Fentanyl has been linked to many overdose deaths. Many people who are familiar with fentanyl and overdose think of overdose from heroin or another opioid. However, data is showing that cocaine laced with fentanyl is one of the reasons for the increase in overdose deaths from cocaine.
This is one of the reasons it’s vital to spread awareness about cocaine use and overdose. With the upsurge in cocaine use and the deadly practice of lacing it with fentanyl, the overdose rates from cocaine are currently predicted to climb.
Cocaine Use Today Is More Deadly Than Ever Before
The CDC reports that between 2011 and 2016 out of the more than 11,000 cocaine-related overdose deaths, two out of every five involved fentanyl. In another report from the Drug Enforcement Administration (DEA), it was stated that cocaine that contains fentanyl is also on the rise and targeted to specific groups of users.
These users are not those who have used or regularly use any opioids such as fentanyl. This makes them even more susceptible to adverse impacts, such as overdose, from this laced drug.
A study in the Journal of Urban Health investigated the connection between fentanyl-laced cocaine and overdose deaths. The authors of the study stated the following,
“While the presence of fentanyl in heroin confers additional risk to people using opioids, the presence of fentanyl in cocaine poses a dramatically heightened risk of overdose among individuals who use only cocaine and lack opioid tolerance.”
The authors of the study went on to advise the best way to help prevent the continued rise of death from cocaine with fentanyl is to target and educate those who use cocaine but don’t know the risks of opioids.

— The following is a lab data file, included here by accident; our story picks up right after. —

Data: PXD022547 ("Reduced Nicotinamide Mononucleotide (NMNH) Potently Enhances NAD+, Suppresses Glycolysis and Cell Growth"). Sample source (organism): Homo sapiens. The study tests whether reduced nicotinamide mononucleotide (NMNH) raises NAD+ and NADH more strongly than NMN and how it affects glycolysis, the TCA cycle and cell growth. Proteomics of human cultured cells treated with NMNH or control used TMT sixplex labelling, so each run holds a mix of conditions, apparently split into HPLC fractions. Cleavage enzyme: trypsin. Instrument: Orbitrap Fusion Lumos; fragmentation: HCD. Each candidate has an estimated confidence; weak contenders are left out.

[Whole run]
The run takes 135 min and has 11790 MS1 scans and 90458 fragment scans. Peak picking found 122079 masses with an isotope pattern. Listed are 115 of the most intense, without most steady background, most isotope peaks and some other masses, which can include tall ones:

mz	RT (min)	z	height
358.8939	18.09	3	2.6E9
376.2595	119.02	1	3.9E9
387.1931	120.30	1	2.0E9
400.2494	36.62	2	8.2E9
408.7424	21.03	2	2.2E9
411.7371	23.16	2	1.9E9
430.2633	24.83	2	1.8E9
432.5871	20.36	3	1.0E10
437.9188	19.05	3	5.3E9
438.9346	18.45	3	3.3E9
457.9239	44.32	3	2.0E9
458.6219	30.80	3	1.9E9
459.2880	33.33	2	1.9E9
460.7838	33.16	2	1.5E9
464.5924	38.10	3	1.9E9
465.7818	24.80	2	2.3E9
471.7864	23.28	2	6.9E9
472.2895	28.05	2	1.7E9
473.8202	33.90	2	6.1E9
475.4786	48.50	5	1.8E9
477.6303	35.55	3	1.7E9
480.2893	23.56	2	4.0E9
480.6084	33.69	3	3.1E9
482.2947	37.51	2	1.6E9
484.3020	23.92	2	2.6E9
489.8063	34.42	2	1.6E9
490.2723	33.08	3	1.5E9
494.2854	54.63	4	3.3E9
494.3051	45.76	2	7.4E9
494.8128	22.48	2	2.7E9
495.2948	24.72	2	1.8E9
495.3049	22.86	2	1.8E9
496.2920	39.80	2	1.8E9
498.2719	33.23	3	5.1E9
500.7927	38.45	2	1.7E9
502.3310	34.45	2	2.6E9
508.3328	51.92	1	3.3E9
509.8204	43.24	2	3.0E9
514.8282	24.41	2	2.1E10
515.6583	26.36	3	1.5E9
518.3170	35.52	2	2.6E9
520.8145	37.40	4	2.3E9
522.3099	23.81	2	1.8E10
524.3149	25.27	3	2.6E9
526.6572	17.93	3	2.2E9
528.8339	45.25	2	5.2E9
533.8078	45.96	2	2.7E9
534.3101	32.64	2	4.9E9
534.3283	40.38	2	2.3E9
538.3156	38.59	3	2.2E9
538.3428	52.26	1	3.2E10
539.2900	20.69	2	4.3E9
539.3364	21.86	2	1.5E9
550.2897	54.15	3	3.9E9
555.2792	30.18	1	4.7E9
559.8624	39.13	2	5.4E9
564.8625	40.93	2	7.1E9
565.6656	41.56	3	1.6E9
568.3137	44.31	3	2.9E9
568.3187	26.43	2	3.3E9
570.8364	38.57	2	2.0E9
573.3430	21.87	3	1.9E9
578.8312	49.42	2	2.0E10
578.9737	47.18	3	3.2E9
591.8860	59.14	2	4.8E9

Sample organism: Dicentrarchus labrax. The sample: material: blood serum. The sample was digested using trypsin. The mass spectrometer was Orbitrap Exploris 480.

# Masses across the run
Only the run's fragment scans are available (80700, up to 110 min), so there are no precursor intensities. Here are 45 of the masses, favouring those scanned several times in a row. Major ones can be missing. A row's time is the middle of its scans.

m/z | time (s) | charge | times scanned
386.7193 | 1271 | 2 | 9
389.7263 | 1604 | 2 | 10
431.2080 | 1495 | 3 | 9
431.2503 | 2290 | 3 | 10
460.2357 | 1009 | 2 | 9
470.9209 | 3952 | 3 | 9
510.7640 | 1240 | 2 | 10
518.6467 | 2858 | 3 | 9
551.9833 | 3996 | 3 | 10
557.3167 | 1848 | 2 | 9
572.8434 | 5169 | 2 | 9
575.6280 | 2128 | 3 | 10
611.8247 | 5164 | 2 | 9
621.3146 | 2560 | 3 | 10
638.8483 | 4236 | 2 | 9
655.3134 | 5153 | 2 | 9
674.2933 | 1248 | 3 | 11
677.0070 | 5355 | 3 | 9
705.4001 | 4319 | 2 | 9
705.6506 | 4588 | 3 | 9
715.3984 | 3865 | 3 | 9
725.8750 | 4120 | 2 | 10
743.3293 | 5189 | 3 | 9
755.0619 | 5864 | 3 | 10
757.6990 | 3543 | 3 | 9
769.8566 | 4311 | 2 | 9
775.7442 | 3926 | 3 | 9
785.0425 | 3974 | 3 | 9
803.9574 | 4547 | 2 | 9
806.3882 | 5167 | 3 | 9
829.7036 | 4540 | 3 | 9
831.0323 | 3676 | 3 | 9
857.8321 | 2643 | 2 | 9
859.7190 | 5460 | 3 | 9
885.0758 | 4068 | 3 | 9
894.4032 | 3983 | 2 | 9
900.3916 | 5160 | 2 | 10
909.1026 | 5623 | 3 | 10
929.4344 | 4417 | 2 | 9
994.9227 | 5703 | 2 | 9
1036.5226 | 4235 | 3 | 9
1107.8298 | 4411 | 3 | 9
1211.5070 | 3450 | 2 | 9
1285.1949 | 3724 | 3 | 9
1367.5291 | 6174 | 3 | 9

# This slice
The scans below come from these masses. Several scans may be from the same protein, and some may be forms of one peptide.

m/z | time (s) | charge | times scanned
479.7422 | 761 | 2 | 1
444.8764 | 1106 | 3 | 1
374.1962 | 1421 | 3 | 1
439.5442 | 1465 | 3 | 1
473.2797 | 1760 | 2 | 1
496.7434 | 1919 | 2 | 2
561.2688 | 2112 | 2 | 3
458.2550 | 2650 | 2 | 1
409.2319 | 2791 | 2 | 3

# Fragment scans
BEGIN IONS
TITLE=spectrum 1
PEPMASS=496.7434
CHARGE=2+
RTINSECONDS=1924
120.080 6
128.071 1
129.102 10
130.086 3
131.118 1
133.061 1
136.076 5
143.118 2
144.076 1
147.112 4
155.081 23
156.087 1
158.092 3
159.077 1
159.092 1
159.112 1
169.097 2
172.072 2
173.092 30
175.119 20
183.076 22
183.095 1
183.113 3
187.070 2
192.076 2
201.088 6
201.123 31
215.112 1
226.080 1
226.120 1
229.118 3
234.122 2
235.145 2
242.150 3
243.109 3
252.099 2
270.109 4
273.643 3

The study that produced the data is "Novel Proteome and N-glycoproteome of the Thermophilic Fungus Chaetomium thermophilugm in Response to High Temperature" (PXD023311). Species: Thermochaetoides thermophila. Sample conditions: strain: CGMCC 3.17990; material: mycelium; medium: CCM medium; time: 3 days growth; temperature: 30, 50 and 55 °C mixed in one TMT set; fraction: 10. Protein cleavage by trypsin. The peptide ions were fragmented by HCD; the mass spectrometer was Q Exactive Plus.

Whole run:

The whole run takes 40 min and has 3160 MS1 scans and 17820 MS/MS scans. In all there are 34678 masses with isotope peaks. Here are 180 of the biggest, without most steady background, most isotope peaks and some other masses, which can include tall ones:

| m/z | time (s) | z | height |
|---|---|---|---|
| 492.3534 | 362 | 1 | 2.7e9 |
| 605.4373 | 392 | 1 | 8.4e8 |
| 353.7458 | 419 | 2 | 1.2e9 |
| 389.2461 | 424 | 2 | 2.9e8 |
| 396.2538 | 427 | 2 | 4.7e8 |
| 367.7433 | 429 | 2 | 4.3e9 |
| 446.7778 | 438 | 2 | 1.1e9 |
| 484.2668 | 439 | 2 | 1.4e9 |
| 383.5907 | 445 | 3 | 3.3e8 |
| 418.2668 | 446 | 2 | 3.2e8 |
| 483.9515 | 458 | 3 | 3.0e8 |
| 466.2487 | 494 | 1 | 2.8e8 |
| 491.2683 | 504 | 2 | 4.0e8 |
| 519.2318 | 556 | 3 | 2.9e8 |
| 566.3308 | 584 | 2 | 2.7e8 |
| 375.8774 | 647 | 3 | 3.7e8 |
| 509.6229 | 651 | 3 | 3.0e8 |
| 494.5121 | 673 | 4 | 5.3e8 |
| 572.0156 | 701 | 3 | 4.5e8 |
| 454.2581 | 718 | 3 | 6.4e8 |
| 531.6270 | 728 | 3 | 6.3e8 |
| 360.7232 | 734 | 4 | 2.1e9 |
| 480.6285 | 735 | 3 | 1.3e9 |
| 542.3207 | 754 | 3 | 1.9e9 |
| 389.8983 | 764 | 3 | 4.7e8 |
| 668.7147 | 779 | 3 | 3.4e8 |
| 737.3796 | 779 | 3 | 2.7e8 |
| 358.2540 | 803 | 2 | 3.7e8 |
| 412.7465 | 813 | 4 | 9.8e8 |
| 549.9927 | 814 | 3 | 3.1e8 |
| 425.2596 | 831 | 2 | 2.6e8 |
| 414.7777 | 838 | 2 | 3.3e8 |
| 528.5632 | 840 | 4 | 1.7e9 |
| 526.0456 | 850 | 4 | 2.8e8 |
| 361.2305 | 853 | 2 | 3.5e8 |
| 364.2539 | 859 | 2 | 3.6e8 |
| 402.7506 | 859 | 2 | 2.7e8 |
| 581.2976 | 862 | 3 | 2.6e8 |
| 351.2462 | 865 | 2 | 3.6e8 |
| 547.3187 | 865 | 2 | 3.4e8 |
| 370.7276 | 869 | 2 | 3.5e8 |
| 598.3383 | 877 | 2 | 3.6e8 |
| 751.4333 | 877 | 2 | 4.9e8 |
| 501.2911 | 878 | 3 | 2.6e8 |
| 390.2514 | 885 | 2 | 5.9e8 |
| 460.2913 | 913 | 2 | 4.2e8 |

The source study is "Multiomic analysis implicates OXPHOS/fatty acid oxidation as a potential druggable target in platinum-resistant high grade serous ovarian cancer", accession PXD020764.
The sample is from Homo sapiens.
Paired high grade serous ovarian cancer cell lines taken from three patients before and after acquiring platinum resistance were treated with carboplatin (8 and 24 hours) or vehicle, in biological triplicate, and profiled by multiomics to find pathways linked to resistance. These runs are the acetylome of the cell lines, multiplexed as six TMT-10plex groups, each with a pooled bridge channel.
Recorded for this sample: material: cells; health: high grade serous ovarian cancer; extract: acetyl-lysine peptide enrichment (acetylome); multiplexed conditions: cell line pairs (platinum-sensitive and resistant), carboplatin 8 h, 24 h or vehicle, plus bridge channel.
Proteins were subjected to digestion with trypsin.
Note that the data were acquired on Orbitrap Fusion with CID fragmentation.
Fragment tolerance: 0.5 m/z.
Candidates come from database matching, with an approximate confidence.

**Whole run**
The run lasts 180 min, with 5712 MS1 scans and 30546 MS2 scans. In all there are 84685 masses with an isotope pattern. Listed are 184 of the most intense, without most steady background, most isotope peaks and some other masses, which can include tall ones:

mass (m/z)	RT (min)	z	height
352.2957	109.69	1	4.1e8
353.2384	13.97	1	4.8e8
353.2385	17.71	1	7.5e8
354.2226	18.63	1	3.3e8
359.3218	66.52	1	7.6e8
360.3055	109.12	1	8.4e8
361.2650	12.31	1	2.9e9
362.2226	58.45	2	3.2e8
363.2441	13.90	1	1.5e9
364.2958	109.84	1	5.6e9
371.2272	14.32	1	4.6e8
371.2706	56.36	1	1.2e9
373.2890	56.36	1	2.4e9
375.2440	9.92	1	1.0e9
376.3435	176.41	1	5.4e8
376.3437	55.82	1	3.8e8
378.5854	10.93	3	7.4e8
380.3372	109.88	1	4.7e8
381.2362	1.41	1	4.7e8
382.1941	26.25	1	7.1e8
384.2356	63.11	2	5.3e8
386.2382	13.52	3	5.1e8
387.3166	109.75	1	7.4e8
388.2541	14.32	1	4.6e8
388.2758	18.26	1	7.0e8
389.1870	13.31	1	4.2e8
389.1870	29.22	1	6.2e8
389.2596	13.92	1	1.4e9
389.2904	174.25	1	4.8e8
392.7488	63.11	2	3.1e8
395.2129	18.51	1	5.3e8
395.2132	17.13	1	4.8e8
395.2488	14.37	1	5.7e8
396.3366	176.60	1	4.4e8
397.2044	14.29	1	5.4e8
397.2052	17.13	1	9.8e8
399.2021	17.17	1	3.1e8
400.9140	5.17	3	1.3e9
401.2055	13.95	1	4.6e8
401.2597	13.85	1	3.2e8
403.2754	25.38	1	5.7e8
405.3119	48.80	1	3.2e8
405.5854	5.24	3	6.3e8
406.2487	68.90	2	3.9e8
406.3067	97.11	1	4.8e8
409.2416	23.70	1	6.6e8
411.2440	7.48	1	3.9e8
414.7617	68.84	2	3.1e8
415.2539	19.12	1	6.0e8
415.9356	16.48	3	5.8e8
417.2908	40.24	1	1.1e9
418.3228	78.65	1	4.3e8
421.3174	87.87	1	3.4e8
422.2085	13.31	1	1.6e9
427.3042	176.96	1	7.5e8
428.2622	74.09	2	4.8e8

The DEA report also states that one of the reasons for the increased use of cocaine in the U.S. is due to increased production, availability, and decreased prices of cocaine. The report reveals that Columbia has significantly increased their cocaine production.
The report states, “Record levels of coca cultivation and cocaine production in Colombia, the primary source for cocaine seized and tested in the United States, has widened the cocaine market, leading to increased domestic abuse,” the report continues, “Increased availability levels and concurrent lowered domestic prices will likely propel this trend through the near-term.”
It is vital for anyone who is involved in addiction treatment as well as those individuals who know people who consume cocaine to help to spread awareness about this deadly trend. In order to do this, it’s also important to be aware of the demographics of those groups that are showing an increase in cocaine use.
A report in Drug and Alcohol Dependence in November 2017 found the following groups to have increased rates of cocaine use:
- Males and females between 19 and 25 years of age
- Individuals over the age of 50